It might be argued that it is a different type of act from most acts that Parliament passes. Its whole point is to have political effects. It is not altering anybody's rights, for example, it is not the sort of legislation that Parliament passes day in, day out. It is an act which is designed to result in an event which will have enormous political significance.
The steps that then require to be taken in response to that are inevitably going to be steps taken by Government. It might decide to introduce a bill into Parliament, it might decide not to. Parliament can then respond. If there is a bill introduced, it can decide whether it is going to pass it or not; if there is no bill introduced, Parliament has the means of making the Government accountable to it for that failure.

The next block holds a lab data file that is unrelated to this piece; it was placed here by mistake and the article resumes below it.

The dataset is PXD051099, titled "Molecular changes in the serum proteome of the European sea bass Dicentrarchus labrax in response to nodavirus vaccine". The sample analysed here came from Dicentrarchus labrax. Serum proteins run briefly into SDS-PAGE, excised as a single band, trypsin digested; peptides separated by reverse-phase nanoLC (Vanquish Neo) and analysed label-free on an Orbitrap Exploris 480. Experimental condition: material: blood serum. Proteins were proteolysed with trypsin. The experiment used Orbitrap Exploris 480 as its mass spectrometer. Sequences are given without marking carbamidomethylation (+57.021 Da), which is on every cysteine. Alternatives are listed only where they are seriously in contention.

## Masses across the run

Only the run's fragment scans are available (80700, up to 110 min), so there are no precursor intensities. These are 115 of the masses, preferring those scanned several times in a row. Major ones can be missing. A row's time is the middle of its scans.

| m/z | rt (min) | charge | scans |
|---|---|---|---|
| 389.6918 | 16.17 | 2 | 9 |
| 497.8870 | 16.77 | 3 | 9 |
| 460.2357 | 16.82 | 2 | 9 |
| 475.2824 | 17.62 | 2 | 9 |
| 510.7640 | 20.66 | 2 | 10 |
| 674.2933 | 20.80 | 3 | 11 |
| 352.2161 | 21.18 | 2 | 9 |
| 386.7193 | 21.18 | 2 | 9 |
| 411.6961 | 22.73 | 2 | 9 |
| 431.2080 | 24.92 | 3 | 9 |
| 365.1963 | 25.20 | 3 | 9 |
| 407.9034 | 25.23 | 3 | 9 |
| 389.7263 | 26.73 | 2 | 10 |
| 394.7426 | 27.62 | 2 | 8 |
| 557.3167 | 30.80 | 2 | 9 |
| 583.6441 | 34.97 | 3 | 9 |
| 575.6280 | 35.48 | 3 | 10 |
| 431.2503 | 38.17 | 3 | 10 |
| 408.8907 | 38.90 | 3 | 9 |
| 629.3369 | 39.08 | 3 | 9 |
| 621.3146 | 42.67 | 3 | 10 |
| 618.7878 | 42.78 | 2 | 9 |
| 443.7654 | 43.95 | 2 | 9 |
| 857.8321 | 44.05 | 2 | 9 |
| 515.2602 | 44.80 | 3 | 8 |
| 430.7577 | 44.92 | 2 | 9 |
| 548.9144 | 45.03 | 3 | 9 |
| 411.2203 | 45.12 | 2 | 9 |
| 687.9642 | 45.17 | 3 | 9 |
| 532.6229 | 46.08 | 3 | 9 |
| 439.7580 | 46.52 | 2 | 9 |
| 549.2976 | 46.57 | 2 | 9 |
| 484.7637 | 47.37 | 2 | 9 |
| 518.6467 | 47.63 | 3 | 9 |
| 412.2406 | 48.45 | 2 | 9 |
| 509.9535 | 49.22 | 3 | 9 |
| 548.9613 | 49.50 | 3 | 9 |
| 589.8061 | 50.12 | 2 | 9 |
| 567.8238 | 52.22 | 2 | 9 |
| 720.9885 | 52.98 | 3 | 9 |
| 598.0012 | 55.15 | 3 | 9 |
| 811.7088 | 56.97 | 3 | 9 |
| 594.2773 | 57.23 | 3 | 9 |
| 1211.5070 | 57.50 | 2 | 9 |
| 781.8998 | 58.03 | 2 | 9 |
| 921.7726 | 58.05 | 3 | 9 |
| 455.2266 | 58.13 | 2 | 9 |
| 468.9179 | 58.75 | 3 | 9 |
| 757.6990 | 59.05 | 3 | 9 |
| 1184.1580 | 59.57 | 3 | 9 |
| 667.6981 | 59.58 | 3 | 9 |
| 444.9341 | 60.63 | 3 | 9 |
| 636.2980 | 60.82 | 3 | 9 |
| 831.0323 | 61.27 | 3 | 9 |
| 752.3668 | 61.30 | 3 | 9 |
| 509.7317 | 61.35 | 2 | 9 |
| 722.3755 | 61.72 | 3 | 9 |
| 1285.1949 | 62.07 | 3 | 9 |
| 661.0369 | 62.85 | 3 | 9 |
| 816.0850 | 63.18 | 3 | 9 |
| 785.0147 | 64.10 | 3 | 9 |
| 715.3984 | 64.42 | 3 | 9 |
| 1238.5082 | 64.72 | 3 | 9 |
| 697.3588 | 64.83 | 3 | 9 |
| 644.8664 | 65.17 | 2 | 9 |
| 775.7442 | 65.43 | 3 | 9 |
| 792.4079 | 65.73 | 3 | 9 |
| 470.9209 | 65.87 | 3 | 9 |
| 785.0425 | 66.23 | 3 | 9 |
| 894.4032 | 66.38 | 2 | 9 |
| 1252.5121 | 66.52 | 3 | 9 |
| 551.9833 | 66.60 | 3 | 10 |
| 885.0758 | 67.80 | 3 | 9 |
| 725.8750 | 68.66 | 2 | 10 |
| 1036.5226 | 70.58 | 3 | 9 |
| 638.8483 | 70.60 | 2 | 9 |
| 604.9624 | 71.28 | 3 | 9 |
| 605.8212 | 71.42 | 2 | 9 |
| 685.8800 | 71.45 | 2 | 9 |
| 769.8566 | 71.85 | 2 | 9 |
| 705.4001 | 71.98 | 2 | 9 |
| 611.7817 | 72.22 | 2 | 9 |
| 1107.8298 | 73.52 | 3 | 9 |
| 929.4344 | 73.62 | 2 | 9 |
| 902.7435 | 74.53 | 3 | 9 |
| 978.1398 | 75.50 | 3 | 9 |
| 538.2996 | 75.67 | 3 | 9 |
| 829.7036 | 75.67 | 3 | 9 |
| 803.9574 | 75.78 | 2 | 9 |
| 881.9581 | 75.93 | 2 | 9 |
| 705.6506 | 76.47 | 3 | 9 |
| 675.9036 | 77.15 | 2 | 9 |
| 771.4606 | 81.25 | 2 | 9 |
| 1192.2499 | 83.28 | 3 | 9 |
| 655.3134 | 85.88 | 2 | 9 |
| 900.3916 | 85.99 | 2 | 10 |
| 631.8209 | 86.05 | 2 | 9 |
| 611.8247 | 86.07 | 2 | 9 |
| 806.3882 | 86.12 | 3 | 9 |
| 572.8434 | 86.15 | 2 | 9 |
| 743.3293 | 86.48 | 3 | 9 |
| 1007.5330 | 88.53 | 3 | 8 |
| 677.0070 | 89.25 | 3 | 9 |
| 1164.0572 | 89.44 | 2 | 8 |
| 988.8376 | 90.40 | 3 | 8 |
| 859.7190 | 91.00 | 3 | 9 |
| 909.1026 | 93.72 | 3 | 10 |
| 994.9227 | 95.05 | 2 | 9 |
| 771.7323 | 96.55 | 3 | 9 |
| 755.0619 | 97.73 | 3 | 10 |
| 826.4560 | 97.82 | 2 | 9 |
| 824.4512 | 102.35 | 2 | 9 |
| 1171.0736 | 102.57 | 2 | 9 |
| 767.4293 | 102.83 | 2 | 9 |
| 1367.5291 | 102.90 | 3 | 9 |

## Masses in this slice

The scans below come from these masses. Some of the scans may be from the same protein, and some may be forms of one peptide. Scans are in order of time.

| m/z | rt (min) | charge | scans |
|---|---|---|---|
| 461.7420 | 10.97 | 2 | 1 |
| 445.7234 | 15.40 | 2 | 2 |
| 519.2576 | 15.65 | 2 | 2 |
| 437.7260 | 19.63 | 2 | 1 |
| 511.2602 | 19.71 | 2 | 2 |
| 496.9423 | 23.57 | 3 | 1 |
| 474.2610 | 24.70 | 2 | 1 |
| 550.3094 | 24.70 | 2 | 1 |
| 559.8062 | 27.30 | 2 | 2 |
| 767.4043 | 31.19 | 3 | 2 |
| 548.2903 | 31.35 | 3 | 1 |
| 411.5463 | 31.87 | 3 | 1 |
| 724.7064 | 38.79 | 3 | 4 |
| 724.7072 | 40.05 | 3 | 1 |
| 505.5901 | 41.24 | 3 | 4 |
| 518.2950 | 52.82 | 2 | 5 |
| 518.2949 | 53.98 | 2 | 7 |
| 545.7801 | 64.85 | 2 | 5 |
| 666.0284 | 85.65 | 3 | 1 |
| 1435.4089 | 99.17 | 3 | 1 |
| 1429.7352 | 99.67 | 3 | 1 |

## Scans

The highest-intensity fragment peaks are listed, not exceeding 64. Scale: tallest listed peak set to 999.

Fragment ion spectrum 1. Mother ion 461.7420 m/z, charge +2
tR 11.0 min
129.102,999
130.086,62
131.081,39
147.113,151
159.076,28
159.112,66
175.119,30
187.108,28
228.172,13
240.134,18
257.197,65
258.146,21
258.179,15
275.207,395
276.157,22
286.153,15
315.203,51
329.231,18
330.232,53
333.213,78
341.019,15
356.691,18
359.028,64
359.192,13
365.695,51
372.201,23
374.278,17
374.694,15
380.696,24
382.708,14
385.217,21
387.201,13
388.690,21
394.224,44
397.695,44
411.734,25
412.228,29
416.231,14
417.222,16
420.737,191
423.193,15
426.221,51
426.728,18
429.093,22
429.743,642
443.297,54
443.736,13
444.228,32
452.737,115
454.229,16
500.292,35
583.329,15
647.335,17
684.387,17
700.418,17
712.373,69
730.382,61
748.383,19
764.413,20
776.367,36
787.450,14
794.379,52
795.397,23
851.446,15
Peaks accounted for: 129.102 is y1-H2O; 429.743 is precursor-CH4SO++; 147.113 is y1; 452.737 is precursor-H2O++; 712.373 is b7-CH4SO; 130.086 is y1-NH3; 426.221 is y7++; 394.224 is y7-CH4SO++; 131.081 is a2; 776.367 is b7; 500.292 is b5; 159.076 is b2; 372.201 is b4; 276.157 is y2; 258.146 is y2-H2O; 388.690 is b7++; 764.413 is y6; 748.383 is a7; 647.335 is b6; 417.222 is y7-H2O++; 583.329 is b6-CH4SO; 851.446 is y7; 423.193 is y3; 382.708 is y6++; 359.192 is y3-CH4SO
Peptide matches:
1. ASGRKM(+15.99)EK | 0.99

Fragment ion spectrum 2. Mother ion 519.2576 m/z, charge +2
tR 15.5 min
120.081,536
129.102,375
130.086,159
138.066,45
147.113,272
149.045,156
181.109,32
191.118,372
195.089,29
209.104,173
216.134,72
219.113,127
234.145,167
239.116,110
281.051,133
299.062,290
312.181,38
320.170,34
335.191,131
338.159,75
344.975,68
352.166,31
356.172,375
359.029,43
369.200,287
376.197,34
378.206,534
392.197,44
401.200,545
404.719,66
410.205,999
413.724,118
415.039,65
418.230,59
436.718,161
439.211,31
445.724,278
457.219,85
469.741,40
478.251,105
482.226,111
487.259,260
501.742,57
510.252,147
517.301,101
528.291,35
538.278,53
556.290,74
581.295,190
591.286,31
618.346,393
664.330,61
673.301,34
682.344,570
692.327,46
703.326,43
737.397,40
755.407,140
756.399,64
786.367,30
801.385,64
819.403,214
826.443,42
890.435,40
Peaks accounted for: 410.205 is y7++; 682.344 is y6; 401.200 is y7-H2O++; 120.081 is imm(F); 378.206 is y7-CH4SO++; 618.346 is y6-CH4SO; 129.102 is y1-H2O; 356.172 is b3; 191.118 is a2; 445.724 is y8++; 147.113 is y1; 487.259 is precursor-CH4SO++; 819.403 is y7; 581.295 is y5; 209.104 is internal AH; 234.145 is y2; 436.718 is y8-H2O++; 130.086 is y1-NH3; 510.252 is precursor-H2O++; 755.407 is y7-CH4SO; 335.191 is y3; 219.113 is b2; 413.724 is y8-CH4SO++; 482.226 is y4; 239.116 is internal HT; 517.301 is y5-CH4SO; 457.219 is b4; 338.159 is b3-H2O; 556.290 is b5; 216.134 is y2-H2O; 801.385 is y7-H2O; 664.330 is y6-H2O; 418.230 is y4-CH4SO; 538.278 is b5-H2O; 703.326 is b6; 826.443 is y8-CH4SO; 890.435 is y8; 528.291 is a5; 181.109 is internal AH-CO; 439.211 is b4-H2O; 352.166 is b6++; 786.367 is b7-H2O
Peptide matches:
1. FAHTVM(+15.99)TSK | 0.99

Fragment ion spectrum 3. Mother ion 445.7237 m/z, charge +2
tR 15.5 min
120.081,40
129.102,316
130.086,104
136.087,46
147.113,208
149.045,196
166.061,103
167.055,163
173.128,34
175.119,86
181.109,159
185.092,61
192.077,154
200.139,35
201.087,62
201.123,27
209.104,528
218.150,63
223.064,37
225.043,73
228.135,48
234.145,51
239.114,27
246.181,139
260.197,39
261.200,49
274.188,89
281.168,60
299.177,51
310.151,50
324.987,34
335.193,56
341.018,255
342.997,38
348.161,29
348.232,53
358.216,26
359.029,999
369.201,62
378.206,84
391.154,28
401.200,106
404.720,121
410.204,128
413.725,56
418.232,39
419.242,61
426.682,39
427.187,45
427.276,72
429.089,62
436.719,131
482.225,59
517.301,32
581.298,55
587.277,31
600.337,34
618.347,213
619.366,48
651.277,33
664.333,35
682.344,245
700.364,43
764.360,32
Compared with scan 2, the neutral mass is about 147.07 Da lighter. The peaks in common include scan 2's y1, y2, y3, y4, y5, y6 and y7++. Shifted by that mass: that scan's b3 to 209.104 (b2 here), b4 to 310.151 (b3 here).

So looking at it that way, it is an essentially political measure designed to have consequences at the political level between the political actors. If you look at it in that way, really, why is the court -- what role does the court have to play? There is not a legal issue really that arises here, other than our ensuring that the political actors are operating their roles in a lawful manner.